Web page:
Rasi, Marco (1989) Mixing in density-stratified conjugate flows. Dissertation (Ph.D.), California Institute of Technology. http://resolver.caltech.edu/CaltechETD:etd-02152007-155510
Two-layer stratified shear flows have been studied in the laboratory using combined laser-induced fluorescence and laser-Doppler velocimetry. Use of this high resolution, non-intrusive instrumentation has enabled new insight on the entraining characteristics of supercritical two-layer flows and the phenomenon known as an internal hydraulic jump.
In the experiments, salt water was discharged at a steady flowrate from a rectangular slot located at the bottom of the upstream end of a horizontal channel containing fresh water. The flow of the dense bottom layer was controlled at the downstream end of the channel by either a free overfall or a broad-crested weir. The transition between the wall-jet-like flow near the source and the subcritical downstream counterflow took place through an internal hydraulic jump, characterized by a steep interfacial slope and a local recirculating flow region.
A one-dimensional theory based on the assumptions of uniformity of velocity and density distributions downstream of the mixing region was discussed and extended to predict the overall internal flow geometry and the dilution attained by the source fluid across the mixing region. The analysis, which applies to the general case of a mixing channel of finite depth and length, was carried out in three stages. First, the flow at the upstream end of the channel was considered, and a conservation of flow force in the total channel depth across the jump was hypothesized. Second, the gradually-varied counterflow, governed by boundary shear and interfacial momentum transfer, as well as by the critical flow condition at the channel end, was studied by applying the momentum principle to both layers. Finally, the upstream and downstream equations were combined to obtain hydraulic solutions, in a way that clearly establishes that the overall problem can only be solved if the importance of the interplay between source and control is recognized.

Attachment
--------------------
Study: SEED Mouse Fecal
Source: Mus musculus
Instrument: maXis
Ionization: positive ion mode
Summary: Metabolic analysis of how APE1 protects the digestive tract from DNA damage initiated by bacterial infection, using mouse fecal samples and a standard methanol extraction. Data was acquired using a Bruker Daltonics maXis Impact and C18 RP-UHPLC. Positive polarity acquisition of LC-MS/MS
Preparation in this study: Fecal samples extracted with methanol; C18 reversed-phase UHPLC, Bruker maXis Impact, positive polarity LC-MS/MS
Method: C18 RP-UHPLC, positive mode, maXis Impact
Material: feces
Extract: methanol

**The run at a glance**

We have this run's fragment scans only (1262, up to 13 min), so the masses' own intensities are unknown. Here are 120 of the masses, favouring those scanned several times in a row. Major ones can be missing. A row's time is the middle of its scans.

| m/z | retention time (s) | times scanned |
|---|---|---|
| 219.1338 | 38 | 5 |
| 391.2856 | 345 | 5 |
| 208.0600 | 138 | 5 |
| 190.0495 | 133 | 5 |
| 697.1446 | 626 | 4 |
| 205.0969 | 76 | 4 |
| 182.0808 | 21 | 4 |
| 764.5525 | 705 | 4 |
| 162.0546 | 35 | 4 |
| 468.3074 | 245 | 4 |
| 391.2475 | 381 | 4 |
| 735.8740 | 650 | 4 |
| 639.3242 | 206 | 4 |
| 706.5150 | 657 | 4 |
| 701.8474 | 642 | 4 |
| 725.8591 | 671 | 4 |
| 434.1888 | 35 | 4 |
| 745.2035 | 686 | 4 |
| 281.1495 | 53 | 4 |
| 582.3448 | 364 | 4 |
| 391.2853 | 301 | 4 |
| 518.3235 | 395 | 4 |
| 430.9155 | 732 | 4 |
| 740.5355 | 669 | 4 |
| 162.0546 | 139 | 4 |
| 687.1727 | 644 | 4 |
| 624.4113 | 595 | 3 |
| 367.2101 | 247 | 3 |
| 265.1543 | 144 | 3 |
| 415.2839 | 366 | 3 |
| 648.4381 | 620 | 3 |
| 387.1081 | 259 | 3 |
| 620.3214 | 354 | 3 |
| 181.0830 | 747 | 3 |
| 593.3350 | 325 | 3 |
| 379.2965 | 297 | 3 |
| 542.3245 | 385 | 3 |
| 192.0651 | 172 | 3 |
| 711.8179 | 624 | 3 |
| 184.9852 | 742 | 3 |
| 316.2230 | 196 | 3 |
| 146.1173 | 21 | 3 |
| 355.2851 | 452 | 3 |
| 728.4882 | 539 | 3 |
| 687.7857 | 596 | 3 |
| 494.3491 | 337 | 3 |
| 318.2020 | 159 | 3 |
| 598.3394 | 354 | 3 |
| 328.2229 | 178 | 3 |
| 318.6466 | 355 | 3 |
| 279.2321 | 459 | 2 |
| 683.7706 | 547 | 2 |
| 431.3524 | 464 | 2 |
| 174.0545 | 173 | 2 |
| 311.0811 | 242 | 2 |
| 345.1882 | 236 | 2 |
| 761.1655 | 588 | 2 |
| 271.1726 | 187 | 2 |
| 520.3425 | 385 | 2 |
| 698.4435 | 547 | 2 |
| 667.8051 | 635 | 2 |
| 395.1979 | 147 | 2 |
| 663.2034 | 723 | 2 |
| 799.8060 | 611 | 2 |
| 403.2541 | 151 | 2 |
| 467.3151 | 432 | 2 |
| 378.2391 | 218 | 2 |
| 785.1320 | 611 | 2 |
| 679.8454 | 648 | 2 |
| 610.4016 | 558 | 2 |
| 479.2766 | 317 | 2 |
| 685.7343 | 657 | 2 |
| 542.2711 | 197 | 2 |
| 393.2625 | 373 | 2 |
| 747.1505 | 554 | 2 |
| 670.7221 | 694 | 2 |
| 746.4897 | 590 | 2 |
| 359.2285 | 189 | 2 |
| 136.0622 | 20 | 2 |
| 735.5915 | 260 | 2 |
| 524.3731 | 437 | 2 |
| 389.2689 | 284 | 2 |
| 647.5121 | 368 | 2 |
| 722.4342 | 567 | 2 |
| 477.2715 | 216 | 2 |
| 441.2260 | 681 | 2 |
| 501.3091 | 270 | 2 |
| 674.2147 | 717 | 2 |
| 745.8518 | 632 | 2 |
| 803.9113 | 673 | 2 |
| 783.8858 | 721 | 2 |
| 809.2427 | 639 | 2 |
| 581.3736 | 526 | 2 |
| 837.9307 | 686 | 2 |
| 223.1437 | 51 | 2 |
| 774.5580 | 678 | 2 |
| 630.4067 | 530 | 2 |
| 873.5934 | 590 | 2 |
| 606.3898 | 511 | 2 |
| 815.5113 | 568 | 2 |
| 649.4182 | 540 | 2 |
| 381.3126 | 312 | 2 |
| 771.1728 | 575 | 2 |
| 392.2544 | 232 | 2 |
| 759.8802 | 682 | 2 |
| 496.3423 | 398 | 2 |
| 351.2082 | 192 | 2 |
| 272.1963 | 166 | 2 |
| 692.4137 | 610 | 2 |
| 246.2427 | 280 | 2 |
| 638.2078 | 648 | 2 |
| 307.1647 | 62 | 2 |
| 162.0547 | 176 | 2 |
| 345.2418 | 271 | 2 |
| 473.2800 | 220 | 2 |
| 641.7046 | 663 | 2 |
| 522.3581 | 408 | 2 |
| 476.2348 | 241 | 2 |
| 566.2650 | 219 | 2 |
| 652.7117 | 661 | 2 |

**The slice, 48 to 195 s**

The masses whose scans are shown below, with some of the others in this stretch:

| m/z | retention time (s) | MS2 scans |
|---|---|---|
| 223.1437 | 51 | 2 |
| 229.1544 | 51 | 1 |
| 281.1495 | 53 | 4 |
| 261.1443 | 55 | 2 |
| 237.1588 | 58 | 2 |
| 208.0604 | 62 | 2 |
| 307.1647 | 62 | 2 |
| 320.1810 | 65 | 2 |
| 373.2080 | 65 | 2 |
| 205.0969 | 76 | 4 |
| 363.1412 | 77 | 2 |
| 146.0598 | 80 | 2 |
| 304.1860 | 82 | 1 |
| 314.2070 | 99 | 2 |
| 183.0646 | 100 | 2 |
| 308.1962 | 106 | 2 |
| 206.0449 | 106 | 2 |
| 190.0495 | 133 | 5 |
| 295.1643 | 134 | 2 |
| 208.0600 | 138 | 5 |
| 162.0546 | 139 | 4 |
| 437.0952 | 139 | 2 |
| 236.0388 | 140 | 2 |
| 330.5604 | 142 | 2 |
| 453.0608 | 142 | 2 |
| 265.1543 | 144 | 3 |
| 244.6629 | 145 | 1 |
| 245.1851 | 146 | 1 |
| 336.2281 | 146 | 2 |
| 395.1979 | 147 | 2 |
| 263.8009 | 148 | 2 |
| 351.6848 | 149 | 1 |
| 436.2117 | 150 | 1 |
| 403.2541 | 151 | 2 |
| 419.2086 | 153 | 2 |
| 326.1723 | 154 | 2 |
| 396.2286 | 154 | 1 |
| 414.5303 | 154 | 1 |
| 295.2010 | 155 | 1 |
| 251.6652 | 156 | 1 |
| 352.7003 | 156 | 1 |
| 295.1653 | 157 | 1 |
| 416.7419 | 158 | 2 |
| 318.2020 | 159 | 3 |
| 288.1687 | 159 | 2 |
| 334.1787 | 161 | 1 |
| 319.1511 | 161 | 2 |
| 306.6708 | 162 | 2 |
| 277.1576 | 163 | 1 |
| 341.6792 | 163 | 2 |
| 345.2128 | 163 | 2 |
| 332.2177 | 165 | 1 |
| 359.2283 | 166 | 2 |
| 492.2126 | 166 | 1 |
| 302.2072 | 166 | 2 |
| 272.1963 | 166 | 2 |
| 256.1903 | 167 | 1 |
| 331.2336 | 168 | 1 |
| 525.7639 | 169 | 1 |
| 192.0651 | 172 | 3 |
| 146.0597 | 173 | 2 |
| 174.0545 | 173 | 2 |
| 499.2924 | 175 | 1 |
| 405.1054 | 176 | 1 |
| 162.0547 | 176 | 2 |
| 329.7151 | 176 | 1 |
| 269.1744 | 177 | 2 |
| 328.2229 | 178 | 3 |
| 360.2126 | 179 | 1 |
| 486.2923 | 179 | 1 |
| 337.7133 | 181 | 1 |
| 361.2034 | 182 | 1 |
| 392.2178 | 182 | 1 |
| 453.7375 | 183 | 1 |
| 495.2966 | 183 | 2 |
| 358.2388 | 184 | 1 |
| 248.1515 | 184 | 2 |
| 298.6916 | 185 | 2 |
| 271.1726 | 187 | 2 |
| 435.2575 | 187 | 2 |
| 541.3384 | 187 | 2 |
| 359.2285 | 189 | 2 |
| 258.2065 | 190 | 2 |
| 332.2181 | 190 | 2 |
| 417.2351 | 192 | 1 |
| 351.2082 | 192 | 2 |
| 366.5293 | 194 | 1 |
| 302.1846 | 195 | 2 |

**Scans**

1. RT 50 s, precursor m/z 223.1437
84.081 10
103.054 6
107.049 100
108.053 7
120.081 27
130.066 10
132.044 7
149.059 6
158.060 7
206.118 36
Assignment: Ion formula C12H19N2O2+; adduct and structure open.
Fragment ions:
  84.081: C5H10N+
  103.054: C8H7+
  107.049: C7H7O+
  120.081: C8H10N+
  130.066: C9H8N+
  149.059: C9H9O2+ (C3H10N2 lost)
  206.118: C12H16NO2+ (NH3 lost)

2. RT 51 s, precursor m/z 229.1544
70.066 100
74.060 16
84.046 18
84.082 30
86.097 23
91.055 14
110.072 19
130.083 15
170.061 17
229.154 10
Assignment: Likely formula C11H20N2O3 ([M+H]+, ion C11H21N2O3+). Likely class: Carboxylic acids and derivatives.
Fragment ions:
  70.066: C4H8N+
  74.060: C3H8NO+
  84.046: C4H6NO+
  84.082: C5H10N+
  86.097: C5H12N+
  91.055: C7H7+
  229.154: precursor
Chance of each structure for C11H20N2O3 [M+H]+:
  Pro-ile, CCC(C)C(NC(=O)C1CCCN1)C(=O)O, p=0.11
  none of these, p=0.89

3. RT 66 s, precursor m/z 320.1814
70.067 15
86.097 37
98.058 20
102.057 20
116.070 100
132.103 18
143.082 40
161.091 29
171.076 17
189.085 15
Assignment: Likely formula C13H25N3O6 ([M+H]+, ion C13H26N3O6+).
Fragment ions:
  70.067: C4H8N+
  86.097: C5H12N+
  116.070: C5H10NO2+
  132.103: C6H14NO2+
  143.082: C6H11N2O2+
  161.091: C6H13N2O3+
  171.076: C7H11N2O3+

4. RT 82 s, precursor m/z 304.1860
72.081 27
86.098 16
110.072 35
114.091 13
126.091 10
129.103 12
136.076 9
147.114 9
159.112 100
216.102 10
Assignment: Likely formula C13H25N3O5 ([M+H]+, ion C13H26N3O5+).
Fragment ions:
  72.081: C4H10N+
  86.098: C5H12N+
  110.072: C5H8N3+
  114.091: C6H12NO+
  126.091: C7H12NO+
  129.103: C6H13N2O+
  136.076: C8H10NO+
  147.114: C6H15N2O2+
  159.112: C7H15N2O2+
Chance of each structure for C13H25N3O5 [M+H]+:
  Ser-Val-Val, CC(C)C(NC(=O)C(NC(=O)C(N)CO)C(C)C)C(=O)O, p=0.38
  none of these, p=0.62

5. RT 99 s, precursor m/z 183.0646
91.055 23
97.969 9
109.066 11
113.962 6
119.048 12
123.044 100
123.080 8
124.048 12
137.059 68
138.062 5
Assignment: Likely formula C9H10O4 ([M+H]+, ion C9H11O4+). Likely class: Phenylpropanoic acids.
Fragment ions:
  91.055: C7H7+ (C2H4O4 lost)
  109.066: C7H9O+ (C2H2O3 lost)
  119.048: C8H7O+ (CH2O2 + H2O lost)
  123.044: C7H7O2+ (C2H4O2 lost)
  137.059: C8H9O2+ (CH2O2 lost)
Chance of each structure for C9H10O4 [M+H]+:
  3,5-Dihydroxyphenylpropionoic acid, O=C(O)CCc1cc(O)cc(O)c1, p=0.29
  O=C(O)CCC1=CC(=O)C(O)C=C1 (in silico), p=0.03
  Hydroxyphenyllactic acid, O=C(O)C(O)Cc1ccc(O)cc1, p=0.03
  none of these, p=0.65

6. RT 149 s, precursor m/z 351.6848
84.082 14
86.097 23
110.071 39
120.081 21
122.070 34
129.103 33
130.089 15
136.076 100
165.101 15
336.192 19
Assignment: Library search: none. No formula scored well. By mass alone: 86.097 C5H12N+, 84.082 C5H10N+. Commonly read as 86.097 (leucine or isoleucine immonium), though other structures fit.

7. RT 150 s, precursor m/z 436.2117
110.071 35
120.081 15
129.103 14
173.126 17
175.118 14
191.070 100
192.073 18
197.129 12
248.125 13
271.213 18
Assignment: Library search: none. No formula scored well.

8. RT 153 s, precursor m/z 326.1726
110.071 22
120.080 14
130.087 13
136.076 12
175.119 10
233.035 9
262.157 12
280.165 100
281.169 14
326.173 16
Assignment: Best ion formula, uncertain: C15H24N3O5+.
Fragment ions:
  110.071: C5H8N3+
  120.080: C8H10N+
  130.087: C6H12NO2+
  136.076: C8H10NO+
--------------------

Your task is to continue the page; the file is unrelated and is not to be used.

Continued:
An extensive series of experiments confirmed the general predictions of the one-dimensional theory. Four predicted mixing modes (free internal hydraulic jump, flooded jump, upstream-controlled instability, and downstream-controlled instability) were all observed in the experiments. The dependence of the entrainment rate, both on the depth of the ambient water and on the control establishing the critical flow at the end of the channel, has been documented with comprehensive experimental data. The non-intrusive laser-based instrumentation used has enabled a detailed experimental description of the density and velocity distributions at several locations in the flow field and has pointed out some inaccuracies in the one-dimensional approach. A procedure to overcome these inaccuracies has been proposed.
The ideas developed and the experimental results obtained from this work can be readily extended to further the understanding of many of the two-layer stratified shear flows of interest to engineers and geophysicists.
|Item Type:||Thesis (Dissertation (Ph.D.))|
|Degree Grantor:||California Institute of Technology|
|Major Option:||Civil Engineering|
|Thesis Availability:||Restricted to Caltech community only|
|Defense Date:||15 May 1989|
|Default Usage Policy:||No commercial reproduction, distribution, display or performance rights in this work are provided.|
|Deposited By:||Imported from ETD-db|
|Deposited On:||14 Mar 2007|
|Last Modified:||26 Dec 2012 02:31|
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